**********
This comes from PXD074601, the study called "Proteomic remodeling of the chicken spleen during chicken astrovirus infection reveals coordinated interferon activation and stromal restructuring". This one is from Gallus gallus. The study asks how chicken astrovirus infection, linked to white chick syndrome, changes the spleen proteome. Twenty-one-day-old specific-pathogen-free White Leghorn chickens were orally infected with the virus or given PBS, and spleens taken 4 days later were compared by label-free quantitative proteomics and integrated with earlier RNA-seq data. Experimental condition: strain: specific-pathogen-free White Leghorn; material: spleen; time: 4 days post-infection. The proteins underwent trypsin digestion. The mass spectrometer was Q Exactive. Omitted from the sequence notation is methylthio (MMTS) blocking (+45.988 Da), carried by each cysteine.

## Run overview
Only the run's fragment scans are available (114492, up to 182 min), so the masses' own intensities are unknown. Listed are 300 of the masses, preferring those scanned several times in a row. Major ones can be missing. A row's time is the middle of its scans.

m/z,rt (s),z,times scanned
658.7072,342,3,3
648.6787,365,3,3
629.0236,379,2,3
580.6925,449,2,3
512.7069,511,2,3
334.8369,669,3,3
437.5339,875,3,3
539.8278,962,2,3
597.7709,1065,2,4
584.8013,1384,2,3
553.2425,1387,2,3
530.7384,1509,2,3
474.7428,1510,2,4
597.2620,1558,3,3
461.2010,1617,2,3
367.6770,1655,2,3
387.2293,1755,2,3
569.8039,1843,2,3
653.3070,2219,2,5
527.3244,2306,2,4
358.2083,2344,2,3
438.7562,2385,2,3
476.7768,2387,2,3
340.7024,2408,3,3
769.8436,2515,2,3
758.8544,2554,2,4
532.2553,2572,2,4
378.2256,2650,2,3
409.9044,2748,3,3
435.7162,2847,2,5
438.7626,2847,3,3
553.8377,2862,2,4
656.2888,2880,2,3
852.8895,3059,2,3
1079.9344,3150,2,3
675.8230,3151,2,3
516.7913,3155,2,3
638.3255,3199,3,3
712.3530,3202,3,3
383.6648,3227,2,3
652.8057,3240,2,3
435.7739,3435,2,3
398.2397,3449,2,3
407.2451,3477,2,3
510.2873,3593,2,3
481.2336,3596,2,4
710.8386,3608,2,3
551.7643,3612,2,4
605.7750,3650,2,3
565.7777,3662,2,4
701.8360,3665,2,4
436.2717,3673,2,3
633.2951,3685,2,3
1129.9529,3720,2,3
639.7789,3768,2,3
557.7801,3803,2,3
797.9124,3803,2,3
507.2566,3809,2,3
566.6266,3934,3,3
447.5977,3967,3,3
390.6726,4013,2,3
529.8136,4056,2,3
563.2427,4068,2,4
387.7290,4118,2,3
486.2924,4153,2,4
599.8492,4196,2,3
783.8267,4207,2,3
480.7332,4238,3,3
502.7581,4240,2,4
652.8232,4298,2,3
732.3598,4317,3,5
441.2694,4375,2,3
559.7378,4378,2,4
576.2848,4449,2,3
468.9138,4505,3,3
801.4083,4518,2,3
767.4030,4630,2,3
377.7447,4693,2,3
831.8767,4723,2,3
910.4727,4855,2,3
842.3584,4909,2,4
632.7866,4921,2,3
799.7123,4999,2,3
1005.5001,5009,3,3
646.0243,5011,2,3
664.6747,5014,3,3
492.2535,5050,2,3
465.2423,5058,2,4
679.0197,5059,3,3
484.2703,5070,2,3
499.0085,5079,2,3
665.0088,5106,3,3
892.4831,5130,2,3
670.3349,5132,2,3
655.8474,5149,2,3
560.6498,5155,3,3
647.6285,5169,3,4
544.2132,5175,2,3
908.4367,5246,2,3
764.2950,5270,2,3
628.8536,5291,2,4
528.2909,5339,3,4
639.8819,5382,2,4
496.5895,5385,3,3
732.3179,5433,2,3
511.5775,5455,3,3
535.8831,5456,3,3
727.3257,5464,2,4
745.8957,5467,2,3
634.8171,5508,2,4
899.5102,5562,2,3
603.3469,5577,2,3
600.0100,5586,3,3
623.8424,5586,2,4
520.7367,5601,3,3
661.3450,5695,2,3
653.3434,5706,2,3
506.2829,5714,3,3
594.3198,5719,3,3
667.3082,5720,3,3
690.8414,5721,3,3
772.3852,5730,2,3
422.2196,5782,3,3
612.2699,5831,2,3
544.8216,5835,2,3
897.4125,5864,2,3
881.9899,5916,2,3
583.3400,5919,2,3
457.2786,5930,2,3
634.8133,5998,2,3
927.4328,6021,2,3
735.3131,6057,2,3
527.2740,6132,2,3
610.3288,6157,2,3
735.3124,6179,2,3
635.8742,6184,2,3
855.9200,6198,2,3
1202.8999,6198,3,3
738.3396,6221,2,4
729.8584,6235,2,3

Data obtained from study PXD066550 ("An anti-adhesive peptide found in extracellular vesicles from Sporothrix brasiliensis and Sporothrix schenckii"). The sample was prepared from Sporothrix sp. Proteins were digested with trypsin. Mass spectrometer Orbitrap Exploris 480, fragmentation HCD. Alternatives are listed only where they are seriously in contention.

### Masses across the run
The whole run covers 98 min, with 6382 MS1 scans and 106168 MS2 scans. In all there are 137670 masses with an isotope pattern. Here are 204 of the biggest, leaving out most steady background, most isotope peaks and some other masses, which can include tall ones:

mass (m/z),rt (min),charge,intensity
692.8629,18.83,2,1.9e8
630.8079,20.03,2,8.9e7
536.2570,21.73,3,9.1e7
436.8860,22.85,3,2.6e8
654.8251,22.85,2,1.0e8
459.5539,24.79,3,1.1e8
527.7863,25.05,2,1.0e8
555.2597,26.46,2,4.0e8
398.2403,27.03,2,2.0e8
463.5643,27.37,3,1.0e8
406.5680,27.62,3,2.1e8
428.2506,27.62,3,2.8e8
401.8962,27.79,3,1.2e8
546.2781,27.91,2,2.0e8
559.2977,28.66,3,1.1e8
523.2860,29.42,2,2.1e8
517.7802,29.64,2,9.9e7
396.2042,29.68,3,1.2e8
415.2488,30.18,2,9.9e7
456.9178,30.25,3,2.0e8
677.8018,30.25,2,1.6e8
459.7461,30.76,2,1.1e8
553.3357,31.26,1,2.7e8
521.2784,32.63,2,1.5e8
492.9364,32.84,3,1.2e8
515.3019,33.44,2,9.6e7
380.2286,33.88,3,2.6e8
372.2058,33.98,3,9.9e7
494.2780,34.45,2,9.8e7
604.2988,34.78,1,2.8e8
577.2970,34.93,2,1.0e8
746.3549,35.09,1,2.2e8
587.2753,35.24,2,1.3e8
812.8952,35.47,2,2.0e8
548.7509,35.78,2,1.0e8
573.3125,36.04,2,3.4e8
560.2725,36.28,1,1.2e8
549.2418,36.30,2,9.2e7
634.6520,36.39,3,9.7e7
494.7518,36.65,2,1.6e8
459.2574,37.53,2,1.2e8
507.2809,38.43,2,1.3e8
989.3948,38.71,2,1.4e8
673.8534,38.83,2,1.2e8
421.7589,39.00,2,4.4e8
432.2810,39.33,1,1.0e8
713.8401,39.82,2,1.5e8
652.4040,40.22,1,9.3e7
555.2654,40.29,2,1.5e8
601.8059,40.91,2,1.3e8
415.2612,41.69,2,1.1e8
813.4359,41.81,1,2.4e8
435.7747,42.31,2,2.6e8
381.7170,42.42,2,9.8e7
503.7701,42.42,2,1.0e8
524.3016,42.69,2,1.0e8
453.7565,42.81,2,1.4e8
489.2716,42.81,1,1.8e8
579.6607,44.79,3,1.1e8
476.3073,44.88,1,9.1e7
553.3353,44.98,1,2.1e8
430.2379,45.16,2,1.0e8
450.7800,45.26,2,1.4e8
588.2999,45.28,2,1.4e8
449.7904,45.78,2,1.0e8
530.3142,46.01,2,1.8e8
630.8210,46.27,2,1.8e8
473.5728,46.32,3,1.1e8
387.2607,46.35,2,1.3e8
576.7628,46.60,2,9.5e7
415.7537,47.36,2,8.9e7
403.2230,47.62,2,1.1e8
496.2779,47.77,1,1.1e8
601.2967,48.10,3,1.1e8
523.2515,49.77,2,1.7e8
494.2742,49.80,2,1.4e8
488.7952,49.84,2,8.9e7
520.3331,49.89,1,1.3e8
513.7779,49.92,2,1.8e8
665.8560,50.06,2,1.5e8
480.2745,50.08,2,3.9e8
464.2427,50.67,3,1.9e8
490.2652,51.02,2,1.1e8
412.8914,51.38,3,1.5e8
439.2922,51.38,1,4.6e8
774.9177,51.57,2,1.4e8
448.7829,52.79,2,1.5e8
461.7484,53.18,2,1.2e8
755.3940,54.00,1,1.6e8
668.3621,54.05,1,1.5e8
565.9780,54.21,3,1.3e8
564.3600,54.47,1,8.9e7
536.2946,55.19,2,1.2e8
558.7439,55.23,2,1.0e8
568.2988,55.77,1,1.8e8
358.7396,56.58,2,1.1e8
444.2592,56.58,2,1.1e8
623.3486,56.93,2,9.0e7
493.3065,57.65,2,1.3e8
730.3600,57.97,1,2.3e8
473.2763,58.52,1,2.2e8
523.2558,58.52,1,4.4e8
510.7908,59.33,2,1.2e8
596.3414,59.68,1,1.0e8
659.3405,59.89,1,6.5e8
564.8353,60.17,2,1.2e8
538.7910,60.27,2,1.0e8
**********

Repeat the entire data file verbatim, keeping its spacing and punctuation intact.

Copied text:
This comes from PXD074601, the study called "Proteomic remodeling of the chicken spleen during chicken astrovirus infection reveals coordinated interferon activation and stromal restructuring". This one is from Gallus gallus. The study asks how chicken astrovirus infection, linked to white chick syndrome, changes the spleen proteome. Twenty-one-day-old specific-pathogen-free White Leghorn chickens were orally infected with the virus or given PBS, and spleens taken 4 days later were compared by label-free quantitative proteomics and integrated with earlier RNA-seq data. Experimental condition: strain: specific-pathogen-free White Leghorn; material: spleen; time: 4 days post-infection. The proteins underwent trypsin digestion. The mass spectrometer was Q Exactive. Omitted from the sequence notation is methylthio (MMTS) blocking (+45.988 Da), carried by each cysteine.

## Run overview
Only the run's fragment scans are available (114492, up to 182 min), so the masses' own intensities are unknown. Listed are 300 of the masses, preferring those scanned several times in a row. Major ones can be missing. A row's time is the middle of its scans.

m/z,rt (s),z,times scanned
658.7072,342,3,3
648.6787,365,3,3
629.0236,379,2,3
580.6925,449,2,3
512.7069,511,2,3
334.8369,669,3,3
437.5339,875,3,3
539.8278,962,2,3
597.7709,1065,2,4
584.8013,1384,2,3
553.2425,1387,2,3
530.7384,1509,2,3
474.7428,1510,2,4
597.2620,1558,3,3
461.2010,1617,2,3
367.6770,1655,2,3
387.2293,1755,2,3
569.8039,1843,2,3
653.3070,2219,2,5
527.3244,2306,2,4
358.2083,2344,2,3
438.7562,2385,2,3
476.7768,2387,2,3
340.7024,2408,3,3
769.8436,2515,2,3
758.8544,2554,2,4
532.2553,2572,2,4
378.2256,2650,2,3
409.9044,2748,3,3
435.7162,2847,2,5
438.7626,2847,3,3
553.8377,2862,2,4
656.2888,2880,2,3
852.8895,3059,2,3
1079.9344,3150,2,3
675.8230,3151,2,3
516.7913,3155,2,3
638.3255,3199,3,3
712.3530,3202,3,3
383.6648,3227,2,3
652.8057,3240,2,3
435.7739,3435,2,3
398.2397,3449,2,3
407.2451,3477,2,3
510.2873,3593,2,3
481.2336,3596,2,4
710.8386,3608,2,3
551.7643,3612,2,4
605.7750,3650,2,3
565.7777,3662,2,4
701.8360,3665,2,4
436.2717,3673,2,3
633.2951,3685,2,3
1129.9529,3720,2,3
639.7789,3768,2,3
557.7801,3803,2,3
797.9124,3803,2,3
507.2566,3809,2,3
566.6266,3934,3,3
447.5977,3967,3,3
390.6726,4013,2,3
529.8136,4056,2,3
563.2427,4068,2,4
387.7290,4118,2,3
486.2924,4153,2,4
599.8492,4196,2,3
783.8267,4207,2,3
480.7332,4238,3,3
502.7581,4240,2,4
652.8232,4298,2,3
732.3598,4317,3,5
441.2694,4375,2,3
559.7378,4378,2,4
576.2848,4449,2,3
468.9138,4505,3,3
801.4083,4518,2,3
767.4030,4630,2,3
377.7447,4693,2,3
831.8767,4723,2,3
910.4727,4855,2,3
842.3584,4909,2,4
632.7866,4921,2,3
799.7123,4999,2,3
1005.5001,5009,3,3
646.0243,5011,2,3
664.6747,5014,3,3
492.2535,5050,2,3
465.2423,5058,2,4
679.0197,5059,3,3
484.2703,5070,2,3
499.0085,5079,2,3
665.0088,5106,3,3
892.4831,5130,2,3
670.3349,5132,2,3
655.8474,5149,2,3
560.6498,5155,3,3
647.6285,5169,3,4
544.2132,5175,2,3
908.4367,5246,2,3
764.2950,5270,2,3
628.8536,5291,2,4
528.2909,5339,3,4
639.8819,5382,2,4
496.5895,5385,3,3
732.3179,5433,2,3
511.5775,5455,3,3
535.8831,5456,3,3
727.3257,5464,2,4
745.8957,5467,2,3
634.8171,5508,2,4
899.5102,5562,2,3
603.3469,5577,2,3
600.0100,5586,3,3
623.8424,5586,2,4
520.7367,5601,3,3
661.3450,5695,2,3
653.3434,5706,2,3
506.2829,5714,3,3
594.3198,5719,3,3
667.3082,5720,3,3
690.8414,5721,3,3
772.3852,5730,2,3
422.2196,5782,3,3
612.2699,5831,2,3
544.8216,5835,2,3
897.4125,5864,2,3
881.9899,5916,2,3
583.3400,5919,2,3
457.2786,5930,2,3
634.8133,5998,2,3
927.4328,6021,2,3
735.3131,6057,2,3
527.2740,6132,2,3
610.3288,6157,2,3
735.3124,6179,2,3
635.8742,6184,2,3
855.9200,6198,2,3
1202.8999,6198,3,3
738.3396,6221,2,4
729.8584,6235,2,3

Data obtained from study PXD066550 ("An anti-adhesive peptide found in extracellular vesicles from Sporothrix brasiliensis and Sporothrix schenckii"). The sample was prepared from Sporothrix sp. Proteins were digested with trypsin. Mass spectrometer Orbitrap Exploris 480, fragmentation HCD. Alternatives are listed only where they are seriously in contention.

### Masses across the run
The whole run covers 98 min, with 6382 MS1 scans and 106168 MS2 scans. In all there are 137670 masses with an isotope pattern. Here are 204 of the biggest, leaving out most steady background, most isotope peaks and some other masses, which can include tall ones:

mass (m/z),rt (min),charge,intensity
692.8629,18.83,2,1.9e8
630.8079,20.03,2,8.9e7
536.2570,21.73,3,9.1e7
436.8860,22.85,3,2.6e8
654.8251,22.85,2,1.0e8
459.5539,24.79,3,1.1e8
527.7863,25.05,2,1.0e8
555.2597,26.46,2,4.0e8
398.2403,27.03,2,2.0e8
463.5643,27.37,3,1.0e8
406.5680,27.62,3,2.1e8
428.2506,27.62,3,2.8e8
401.8962,27.79,3,1.2e8
546.2781,27.91,2,2.0e8
559.2977,28.66,3,1.1e8
523.2860,29.42,2,2.1e8
517.7802,29.64,2,9.9e7
396.2042,29.68,3,1.2e8
415.2488,30.18,2,9.9e7
456.9178,30.25,3,2.0e8
677.8018,30.25,2,1.6e8
459.7461,30.76,2,1.1e8
553.3357,31.26,1,2.7e8
521.2784,32.63,2,1.5e8
492.9364,32.84,3,1.2e8
515.3019,33.44,2,9.6e7
380.2286,33.88,3,2.6e8
372.2058,33.98,3,9.9e7
494.2780,34.45,2,9.8e7
604.2988,34.78,1,2.8e8
577.2970,34.93,2,1.0e8
746.3549,35.09,1,2.2e8
587.2753,35.24,2,1.3e8
812.8952,35.47,2,2.0e8
548.7509,35.78,2,1.0e8
573.3125,36.04,2,3.4e8
560.2725,36.28,1,1.2e8
549.2418,36.30,2,9.2e7
634.6520,36.39,3,9.7e7
494.7518,36.65,2,1.6e8
459.2574,37.53,2,1.2e8
507.2809,38.43,2,1.3e8
989.3948,38.71,2,1.4e8
673.8534,38.83,2,1.2e8
421.7589,39.00,2,4.4e8
432.2810,39.33,1,1.0e8
713.8401,39.82,2,1.5e8
652.4040,40.22,1,9.3e7
555.2654,40.29,2,1.5e8
601.8059,40.91,2,1.3e8
415.2612,41.69,2,1.1e8
813.4359,41.81,1,2.4e8
435.7747,42.31,2,2.6e8
381.7170,42.42,2,9.8e7
503.7701,42.42,2,1.0e8
524.3016,42.69,2,1.0e8
453.7565,42.81,2,1.4e8
489.2716,42.81,1,1.8e8
579.6607,44.79,3,1.1e8
476.3073,44.88,1,9.1e7
553.3353,44.98,1,2.1e8
430.2379,45.16,2,1.0e8
450.7800,45.26,2,1.4e8
588.2999,45.28,2,1.4e8
449.7904,45.78,2,1.0e8
530.3142,46.01,2,1.8e8
630.8210,46.27,2,1.8e8
473.5728,46.32,3,1.1e8
387.2607,46.35,2,1.3e8
576.7628,46.60,2,9.5e7
415.7537,47.36,2,8.9e7
403.2230,47.62,2,1.1e8
496.2779,47.77,1,1.1e8
601.2967,48.10,3,1.1e8
523.2515,49.77,2,1.7e8
494.2742,49.80,2,1.4e8
488.7952,49.84,2,8.9e7
520.3331,49.89,1,1.3e8
513.7779,49.92,2,1.8e8
665.8560,50.06,2,1.5e8
480.2745,50.08,2,3.9e8
464.2427,50.67,3,1.9e8
490.2652,51.02,2,1.1e8
412.8914,51.38,3,1.5e8
439.2922,51.38,1,4.6e8
774.9177,51.57,2,1.4e8
448.7829,52.79,2,1.5e8
461.7484,53.18,2,1.2e8
755.3940,54.00,1,1.6e8
668.3621,54.05,1,1.5e8
565.9780,54.21,3,1.3e8
564.3600,54.47,1,8.9e7
536.2946,55.19,2,1.2e8
558.7439,55.23,2,1.0e8
568.2988,55.77,1,1.8e8
358.7396,56.58,2,1.1e8
444.2592,56.58,2,1.1e8
623.3486,56.93,2,9.0e7
493.3065,57.65,2,1.3e8
730.3600,57.97,1,2.3e8
473.2763,58.52,1,2.2e8
523.2558,58.52,1,4.4e8
510.7908,59.33,2,1.2e8
596.3414,59.68,1,1.0e8
659.3405,59.89,1,6.5e8
564.8353,60.17,2,1.2e8
538.7910,60.27,2,1.0e8